There are some big individual match-ups, starting up front with the heavy men. The Waratahs have already named their side for the final, which, unsurprisingly, is unchanged from the semi-final. The Crusaders are still yet to announce their line-up, but we can assume that they will name a similar 23 to the one that took on the Sharks.

The front-rows are set for a colossal battle, with Benn Robinson, Tatafu Polota Nau, Sekope Kepu scrumming down against Wyatt Crockett, Corey Flynn and Owen Franks. All six men have represented their respective nations with a fair tally of Test caps against their names. The scrums are evenly matched in the tight five, but the Waratahs have a colossus waiting on the bench in the form of Will Skelton. Starting in the second-row is the ever-impressive Jacques Potgieter and Kane Douglas. Douglas has been impressive in the air, but this Saturday he goes up against Whitelock and Bird.

With the scrums evenly matched, the line-outs will be a set piece that both teams can compete at. I would give the edge to the Crusaders in the air as Whitelock has been in good form above his lifters and Flynn has been throwing the ball as accurate as a professional pub darts player. It will be hard for the Waratahs to challenge for the opposition ball, but they’ll still compete and might steal one or two.

The battle on the deck is where the mouth waters and the heart pounds. The resilient and formidable veteran Richie McCaw is up against the young and hungry skipper Michael Hooper, each having the ability to force key turnovers and be a nuisance in the rucks. Hooper shows a bit more speed in the open but McCaw has the smarts and 100-plus Test caps under his belt. This type of rivalry is the classic master and student showdown. Hooper may beat McCaw to the ball, but the craftiness McCaw cannot be underestimated. It’s a tight battle on the ground that can swing on the rest of the loose trio backing these brilliant No.7s.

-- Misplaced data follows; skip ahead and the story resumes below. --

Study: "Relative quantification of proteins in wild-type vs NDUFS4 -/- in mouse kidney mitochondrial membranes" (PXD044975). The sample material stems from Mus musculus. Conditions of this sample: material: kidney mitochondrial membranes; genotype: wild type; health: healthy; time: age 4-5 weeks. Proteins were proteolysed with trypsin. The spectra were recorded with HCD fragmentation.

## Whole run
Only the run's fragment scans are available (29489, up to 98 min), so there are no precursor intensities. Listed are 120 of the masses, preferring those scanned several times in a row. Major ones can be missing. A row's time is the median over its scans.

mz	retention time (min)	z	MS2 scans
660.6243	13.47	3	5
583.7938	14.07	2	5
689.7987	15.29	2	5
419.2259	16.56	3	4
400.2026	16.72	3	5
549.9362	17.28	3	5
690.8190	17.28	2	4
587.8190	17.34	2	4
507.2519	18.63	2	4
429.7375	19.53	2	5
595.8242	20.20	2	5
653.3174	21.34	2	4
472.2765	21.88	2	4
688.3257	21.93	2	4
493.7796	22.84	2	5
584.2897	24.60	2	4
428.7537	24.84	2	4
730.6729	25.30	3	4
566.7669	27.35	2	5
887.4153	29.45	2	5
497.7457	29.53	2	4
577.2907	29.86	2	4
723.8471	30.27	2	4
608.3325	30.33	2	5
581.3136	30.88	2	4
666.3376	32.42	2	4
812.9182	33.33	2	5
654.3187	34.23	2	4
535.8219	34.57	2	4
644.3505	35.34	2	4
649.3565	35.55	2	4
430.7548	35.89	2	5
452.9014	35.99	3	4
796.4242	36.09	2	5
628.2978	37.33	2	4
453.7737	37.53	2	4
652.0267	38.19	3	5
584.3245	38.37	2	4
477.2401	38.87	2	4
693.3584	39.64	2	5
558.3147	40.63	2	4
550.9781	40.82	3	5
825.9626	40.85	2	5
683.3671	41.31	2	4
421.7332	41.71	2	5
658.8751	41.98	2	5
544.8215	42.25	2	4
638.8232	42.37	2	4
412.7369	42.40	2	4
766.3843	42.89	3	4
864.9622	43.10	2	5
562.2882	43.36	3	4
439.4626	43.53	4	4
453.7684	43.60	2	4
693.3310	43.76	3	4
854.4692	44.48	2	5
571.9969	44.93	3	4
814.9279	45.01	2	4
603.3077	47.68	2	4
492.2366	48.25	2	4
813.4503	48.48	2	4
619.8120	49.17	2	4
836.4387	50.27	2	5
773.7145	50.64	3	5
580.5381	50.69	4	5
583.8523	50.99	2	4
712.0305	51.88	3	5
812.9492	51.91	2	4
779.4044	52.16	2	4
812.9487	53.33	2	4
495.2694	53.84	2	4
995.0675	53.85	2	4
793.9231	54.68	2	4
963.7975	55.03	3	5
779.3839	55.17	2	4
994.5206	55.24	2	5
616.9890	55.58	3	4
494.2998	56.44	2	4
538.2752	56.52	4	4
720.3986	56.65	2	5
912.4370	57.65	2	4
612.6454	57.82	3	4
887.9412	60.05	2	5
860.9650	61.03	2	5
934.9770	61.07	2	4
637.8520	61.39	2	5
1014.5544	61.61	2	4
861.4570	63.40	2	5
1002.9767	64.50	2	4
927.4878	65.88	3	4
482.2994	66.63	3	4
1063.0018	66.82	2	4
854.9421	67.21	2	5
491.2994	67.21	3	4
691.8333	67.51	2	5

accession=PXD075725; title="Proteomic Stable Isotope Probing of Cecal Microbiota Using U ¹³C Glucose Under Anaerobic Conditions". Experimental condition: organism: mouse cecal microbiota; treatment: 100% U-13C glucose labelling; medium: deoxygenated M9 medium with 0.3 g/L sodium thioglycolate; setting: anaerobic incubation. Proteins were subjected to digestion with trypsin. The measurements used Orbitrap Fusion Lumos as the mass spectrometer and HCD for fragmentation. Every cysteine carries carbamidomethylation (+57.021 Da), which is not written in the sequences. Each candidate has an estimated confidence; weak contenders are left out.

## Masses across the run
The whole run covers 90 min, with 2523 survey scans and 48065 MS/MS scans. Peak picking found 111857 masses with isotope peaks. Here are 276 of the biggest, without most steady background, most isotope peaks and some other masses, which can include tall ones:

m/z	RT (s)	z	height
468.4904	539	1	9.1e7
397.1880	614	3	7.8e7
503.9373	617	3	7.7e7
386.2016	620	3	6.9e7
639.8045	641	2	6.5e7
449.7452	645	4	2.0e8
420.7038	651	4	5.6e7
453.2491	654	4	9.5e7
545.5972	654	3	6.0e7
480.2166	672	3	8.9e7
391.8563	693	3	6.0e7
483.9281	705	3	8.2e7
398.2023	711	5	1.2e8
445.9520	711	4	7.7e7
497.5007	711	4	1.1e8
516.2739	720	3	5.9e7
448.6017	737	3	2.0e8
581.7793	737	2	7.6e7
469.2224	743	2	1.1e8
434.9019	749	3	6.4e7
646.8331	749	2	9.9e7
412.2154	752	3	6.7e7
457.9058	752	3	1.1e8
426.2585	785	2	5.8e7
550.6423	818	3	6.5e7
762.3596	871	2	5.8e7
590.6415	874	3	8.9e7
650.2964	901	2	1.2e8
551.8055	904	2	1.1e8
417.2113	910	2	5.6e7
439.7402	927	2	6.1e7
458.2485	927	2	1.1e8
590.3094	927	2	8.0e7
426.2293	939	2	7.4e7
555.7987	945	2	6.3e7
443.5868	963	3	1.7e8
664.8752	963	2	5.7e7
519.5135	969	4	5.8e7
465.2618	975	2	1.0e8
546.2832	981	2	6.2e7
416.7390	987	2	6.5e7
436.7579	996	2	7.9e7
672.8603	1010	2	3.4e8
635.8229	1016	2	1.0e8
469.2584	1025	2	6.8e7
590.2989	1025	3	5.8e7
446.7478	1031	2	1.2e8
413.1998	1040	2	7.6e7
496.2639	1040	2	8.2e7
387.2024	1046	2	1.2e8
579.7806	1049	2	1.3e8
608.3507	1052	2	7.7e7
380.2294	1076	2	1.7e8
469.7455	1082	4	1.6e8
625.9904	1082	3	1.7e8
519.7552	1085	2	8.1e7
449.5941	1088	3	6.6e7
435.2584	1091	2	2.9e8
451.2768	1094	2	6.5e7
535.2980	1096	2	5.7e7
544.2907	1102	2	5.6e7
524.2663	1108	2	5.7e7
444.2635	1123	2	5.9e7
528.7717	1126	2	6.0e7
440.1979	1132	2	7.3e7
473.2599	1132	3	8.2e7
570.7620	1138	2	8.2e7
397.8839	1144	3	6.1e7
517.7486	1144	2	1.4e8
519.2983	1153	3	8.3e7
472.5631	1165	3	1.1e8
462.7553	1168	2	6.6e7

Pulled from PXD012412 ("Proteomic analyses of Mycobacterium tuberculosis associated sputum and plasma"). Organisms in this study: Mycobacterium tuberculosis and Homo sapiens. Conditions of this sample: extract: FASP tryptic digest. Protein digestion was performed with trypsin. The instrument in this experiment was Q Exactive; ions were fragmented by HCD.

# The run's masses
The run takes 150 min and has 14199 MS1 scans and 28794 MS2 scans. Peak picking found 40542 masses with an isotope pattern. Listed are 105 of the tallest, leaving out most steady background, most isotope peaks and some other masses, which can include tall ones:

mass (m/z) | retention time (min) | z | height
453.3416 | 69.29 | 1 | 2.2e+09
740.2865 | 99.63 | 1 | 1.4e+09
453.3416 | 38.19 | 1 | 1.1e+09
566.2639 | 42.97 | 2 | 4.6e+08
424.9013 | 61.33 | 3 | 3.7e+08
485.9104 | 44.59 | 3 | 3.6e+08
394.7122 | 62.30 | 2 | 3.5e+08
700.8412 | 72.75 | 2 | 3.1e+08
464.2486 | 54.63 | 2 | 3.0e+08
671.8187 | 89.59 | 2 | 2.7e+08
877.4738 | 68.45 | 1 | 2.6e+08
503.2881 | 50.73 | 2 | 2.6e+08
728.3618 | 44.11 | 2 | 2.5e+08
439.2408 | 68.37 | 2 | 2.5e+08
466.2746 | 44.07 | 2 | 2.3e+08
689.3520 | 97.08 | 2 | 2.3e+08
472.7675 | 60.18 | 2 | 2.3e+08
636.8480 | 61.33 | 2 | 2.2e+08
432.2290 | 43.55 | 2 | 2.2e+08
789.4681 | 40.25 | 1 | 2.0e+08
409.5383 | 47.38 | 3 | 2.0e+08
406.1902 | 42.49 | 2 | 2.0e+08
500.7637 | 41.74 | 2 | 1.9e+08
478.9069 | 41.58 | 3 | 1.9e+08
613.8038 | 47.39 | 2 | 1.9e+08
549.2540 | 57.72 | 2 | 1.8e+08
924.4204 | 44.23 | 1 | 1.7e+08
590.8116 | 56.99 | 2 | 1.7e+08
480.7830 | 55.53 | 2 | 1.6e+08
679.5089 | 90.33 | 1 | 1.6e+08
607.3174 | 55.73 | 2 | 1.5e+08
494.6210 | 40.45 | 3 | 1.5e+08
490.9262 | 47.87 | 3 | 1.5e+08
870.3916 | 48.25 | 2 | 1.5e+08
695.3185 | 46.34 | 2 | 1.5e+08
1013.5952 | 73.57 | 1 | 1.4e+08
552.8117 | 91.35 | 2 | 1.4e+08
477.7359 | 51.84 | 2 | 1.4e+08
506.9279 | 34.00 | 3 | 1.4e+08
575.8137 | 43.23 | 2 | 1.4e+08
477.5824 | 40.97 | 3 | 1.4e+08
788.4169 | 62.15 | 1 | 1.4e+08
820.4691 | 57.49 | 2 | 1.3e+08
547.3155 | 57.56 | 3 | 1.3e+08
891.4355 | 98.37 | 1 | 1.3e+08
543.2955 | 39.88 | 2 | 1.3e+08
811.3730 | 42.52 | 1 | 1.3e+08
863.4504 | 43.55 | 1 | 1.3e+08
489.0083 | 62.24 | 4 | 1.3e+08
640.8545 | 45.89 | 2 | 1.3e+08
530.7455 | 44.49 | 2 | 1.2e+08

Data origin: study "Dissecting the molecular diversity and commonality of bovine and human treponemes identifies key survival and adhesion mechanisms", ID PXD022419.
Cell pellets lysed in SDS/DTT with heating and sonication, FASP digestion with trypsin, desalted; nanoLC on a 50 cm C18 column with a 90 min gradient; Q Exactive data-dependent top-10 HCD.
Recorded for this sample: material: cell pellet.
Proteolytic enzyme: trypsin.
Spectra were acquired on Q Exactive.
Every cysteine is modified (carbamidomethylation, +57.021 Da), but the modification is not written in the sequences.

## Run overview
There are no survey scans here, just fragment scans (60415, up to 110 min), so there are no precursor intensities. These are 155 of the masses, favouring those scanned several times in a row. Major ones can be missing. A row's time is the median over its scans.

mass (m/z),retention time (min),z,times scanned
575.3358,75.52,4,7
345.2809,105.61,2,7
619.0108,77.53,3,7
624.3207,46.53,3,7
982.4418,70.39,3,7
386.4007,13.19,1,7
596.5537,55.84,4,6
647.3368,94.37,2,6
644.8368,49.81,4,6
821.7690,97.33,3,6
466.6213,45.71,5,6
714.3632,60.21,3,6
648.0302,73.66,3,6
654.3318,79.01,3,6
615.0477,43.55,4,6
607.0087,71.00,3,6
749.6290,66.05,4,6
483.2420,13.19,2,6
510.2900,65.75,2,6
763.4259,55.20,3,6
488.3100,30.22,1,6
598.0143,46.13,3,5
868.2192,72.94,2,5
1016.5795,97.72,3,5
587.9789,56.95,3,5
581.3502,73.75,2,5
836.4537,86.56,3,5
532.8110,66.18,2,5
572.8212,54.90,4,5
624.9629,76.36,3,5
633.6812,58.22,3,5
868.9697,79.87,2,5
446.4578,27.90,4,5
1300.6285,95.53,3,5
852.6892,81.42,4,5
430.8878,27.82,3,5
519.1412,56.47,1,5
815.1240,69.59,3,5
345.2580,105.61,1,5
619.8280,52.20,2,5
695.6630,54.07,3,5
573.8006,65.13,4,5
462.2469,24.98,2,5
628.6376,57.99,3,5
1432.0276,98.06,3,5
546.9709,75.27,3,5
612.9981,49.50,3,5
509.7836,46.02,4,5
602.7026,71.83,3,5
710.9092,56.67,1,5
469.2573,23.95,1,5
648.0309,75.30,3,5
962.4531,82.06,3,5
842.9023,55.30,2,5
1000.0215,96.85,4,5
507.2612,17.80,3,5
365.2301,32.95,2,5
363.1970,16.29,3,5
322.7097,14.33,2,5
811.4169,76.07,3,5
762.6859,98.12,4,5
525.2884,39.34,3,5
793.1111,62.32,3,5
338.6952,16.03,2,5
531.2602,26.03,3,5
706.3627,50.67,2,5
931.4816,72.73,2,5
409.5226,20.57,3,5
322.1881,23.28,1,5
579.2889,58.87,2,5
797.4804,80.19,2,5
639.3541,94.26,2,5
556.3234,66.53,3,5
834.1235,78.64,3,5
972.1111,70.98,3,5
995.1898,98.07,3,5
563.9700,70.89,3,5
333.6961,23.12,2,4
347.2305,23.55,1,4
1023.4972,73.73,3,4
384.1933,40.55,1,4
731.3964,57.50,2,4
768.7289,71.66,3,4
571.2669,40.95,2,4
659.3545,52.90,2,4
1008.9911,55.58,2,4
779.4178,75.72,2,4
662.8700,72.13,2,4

Read is up against the dynamic Wycliff Palu, with both No.8s able to run hard at the line and create the gaps for offloads. Although Palu is big and shows his strength in the tackle, Read has been there and done it all and has the edge over Palu in open play. If Read plays like he did against the Sharks, Palu might not be able to keep up. Stephen Hoiles is facing off against Matt Todd on the blindside. Both workers have been unsung heroes in their respective teams, but both are able to get into the battles and come up trumps. Evenly matched ability-wise, these two look certain to form their own personal battle in the final.